The following is an edited transcript of the audio.
If you could redo one thing in your life, what might it be?
That's hard, because at this particular crisis moment in my life I want to say—and I will say—I would be a more attentive, affectionate, gentle, kind and forthcoming husband.
Running neck and neck with that, but in a very different category, I would be a very different and more effective personal evangelist. I'm not by nature given to small talk or easy start up conversations on the street—or wherever. Therefore, I am not naturally bent towards being an effective personal engager in conversation which leads to a loving presentation of the gospel. I grieve over that! I would like that to be different.
But at this juncture in my life, I think I would honor Noel most, and it would be most helpful for me to say something about being a better husband over our 41 years of marriage.
I've never abused Noel, I've never hit Noel, I've never hollered at Noel. We have a solid, good, strong, unshakable, mutual respectful marriage. But there is just so much more. I feel at age 64 I'm learning things about how to surprise a woman and sacrifice for a woman—the woman of my life. I'm learning how to be emotionally more there, emotionally more tender and kind and gentle and affirming. If I have another 40 years, I hope I will do better in that dimension of our relationship. That would put me at 104. Oh my!
You know I've said to Noel many times. "What's going to be so great—" and I say this to young couples who are having problems. I say, "Look. Things are going to change. It is going to get worse, and it is going to get better. Rather than divorce at age 24 years in the marriage—marrying someone else, having another hard marriage and maybe doing it again.... Wouldn't it be better to work your way through this painful situation? And when you are 80 years old you go up to the North Shore together and sit near a window with bushes on the other side, at a little two person table. You have some 80 year old salad appropriate stuff between you, with little birds jumping around in the bushes. And then, with your wrinkled face and your toothless mouth, you look at each other and say, "We've made it. We've made it." Loving each other like crazy. I think that will be the great reward of all the work it takes to keep making a marriage as good as you can make it.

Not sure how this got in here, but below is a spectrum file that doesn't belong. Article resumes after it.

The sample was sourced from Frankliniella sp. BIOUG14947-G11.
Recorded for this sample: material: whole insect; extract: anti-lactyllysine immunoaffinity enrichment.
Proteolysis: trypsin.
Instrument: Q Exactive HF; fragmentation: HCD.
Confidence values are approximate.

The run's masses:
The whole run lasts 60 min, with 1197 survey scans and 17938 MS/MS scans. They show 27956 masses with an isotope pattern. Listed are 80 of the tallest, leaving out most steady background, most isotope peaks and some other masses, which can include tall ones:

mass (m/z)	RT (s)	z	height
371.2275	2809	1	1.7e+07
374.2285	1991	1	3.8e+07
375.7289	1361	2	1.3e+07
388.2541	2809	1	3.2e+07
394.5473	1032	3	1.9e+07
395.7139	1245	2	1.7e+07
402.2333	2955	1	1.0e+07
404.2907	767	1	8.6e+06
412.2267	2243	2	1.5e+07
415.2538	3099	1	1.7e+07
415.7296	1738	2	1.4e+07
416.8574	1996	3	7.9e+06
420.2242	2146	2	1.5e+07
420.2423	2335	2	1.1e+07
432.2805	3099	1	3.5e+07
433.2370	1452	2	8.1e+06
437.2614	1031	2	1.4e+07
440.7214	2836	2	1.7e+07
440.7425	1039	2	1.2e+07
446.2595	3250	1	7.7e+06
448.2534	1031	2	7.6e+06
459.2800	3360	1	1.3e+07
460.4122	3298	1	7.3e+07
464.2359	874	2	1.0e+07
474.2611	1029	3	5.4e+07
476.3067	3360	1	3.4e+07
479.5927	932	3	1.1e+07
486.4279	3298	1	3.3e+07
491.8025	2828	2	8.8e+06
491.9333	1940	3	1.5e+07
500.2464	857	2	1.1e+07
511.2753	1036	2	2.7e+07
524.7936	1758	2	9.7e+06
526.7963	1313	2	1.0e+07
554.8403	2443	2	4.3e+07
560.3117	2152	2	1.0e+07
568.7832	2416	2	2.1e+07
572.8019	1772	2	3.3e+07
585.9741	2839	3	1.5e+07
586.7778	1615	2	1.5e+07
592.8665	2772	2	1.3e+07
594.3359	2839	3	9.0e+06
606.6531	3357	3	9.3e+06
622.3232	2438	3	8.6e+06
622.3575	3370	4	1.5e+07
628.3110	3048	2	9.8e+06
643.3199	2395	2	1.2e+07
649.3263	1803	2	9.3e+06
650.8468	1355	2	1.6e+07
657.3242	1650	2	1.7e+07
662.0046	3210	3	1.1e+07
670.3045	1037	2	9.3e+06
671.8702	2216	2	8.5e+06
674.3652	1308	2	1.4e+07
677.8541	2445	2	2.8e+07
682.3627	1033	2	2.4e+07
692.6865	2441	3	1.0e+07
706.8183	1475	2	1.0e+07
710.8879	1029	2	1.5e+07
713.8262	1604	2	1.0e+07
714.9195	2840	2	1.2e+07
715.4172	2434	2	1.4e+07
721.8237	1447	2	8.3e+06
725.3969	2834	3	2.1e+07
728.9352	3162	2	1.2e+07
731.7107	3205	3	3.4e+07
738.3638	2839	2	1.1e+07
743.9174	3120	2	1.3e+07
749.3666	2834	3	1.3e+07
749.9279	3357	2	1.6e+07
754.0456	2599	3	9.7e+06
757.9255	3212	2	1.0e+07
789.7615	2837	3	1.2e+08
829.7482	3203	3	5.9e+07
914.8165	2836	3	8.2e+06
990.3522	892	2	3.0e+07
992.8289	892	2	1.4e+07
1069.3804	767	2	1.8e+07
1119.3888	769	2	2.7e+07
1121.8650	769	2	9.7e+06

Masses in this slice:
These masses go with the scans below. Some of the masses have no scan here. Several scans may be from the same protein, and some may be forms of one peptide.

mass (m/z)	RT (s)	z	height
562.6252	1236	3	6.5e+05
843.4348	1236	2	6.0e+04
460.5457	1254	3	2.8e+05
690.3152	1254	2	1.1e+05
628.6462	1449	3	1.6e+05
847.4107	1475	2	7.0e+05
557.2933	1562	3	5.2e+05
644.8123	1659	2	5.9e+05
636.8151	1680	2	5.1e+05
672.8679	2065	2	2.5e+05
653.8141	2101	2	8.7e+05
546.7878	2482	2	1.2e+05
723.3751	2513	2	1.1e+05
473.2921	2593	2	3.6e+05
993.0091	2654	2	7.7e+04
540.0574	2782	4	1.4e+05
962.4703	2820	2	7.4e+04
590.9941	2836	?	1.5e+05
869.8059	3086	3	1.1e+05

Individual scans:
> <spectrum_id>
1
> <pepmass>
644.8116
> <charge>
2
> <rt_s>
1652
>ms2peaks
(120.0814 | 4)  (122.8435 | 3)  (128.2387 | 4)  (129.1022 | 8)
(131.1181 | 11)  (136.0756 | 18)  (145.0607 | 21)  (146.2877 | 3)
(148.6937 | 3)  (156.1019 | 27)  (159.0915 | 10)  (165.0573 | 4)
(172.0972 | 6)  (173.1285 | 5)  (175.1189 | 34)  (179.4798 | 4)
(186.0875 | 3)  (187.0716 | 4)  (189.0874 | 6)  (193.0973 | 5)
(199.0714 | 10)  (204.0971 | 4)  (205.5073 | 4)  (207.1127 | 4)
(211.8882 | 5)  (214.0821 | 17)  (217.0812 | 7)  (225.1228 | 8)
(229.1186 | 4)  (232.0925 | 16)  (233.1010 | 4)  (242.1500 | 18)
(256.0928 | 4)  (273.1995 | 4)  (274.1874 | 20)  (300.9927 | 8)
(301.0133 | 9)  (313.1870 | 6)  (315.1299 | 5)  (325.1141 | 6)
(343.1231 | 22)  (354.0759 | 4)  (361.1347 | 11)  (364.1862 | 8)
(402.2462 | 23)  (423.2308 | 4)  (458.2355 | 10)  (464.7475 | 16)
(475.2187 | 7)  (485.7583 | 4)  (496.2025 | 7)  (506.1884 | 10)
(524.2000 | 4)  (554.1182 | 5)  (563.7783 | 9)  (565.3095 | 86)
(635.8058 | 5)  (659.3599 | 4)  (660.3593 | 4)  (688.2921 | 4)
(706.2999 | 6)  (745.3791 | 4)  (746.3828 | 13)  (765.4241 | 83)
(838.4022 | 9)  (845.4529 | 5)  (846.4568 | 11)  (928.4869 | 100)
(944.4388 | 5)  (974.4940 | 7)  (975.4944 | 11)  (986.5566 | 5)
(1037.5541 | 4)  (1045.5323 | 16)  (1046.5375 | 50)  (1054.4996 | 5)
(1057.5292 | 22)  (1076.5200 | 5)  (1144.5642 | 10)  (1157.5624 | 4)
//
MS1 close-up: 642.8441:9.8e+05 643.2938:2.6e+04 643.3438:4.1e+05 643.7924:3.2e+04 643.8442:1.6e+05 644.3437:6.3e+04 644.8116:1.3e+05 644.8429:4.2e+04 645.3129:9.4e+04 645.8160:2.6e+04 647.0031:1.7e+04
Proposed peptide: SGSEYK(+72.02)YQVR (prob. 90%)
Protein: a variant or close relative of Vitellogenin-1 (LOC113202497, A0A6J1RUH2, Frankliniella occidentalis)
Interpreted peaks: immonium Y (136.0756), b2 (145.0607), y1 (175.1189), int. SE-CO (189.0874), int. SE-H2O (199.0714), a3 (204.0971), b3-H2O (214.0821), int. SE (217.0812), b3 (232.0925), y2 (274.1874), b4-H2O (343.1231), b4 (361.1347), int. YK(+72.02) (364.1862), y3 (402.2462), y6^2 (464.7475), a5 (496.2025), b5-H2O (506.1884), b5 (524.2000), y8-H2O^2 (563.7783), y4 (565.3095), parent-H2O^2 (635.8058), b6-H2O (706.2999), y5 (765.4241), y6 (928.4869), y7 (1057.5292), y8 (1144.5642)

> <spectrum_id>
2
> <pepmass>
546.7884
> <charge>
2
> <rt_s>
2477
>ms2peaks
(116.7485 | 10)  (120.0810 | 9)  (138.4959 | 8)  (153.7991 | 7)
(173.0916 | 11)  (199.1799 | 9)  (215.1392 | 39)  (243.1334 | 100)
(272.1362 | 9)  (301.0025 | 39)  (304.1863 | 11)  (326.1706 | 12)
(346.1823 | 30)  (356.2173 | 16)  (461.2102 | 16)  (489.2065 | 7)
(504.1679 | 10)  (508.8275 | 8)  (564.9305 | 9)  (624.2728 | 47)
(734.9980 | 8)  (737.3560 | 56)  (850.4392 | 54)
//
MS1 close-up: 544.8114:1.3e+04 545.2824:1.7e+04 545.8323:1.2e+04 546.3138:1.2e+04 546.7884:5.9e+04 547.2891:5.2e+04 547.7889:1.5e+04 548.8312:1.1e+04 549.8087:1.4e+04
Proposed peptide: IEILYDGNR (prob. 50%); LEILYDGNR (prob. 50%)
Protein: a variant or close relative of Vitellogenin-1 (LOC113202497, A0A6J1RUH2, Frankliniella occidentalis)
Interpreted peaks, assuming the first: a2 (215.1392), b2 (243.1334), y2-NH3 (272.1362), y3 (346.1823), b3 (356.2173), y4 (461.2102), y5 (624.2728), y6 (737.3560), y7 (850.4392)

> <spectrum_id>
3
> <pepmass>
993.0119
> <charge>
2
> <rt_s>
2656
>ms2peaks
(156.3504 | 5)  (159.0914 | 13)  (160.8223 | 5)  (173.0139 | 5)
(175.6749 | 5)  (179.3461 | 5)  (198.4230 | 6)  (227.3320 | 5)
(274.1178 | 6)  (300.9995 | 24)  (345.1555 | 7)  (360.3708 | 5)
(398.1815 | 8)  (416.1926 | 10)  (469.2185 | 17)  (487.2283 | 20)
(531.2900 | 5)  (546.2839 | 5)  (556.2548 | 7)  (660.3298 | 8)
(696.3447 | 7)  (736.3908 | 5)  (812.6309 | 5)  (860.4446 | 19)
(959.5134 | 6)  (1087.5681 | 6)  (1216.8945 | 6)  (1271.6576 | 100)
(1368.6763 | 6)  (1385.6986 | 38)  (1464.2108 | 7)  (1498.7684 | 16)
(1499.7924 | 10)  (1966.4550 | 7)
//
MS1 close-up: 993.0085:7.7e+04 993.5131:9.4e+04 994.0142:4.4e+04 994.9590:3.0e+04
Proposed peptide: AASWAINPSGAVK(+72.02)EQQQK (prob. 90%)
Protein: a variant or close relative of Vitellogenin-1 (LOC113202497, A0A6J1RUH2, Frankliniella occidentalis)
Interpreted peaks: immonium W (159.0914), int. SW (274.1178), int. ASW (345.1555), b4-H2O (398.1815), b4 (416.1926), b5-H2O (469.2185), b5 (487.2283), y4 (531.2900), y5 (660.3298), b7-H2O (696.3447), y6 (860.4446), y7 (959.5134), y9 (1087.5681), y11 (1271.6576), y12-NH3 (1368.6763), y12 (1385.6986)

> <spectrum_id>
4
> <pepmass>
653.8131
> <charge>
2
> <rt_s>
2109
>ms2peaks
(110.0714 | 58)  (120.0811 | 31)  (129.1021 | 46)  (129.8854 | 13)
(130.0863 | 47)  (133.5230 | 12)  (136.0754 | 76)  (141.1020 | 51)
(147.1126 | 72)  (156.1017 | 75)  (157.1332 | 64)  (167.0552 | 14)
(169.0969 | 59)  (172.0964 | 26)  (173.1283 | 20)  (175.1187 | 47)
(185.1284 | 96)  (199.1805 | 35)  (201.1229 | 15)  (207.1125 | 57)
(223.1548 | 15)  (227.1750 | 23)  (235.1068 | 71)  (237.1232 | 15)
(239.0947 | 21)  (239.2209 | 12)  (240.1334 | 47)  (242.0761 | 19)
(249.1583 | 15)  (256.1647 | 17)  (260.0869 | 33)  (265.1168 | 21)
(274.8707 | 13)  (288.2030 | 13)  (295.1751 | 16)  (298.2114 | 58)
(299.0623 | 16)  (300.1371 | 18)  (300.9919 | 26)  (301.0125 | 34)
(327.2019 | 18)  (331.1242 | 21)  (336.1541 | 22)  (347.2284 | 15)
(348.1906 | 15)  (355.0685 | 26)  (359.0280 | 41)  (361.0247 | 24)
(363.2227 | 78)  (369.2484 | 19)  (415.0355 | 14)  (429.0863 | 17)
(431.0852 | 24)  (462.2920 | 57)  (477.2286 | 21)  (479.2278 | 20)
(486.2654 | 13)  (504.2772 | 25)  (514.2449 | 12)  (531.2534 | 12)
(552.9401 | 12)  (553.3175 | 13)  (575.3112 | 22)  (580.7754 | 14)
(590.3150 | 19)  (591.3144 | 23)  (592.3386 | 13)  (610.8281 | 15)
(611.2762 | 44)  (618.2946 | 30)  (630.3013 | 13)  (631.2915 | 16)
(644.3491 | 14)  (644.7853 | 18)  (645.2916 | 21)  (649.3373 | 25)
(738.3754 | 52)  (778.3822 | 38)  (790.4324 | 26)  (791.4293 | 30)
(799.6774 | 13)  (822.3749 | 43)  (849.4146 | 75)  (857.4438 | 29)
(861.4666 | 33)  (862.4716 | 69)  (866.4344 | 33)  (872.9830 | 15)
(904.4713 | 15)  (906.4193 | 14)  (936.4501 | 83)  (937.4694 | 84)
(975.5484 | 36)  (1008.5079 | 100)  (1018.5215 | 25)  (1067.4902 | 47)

My advice would be—though they didn't ask for advice—don't take the divorce route. Give yourself to the hardest, longest work you've ever known. Have the dream that, someday on the other side, God will do more than you ever thought he could—that you will look at each other's old wizened faces and say, "We've made it."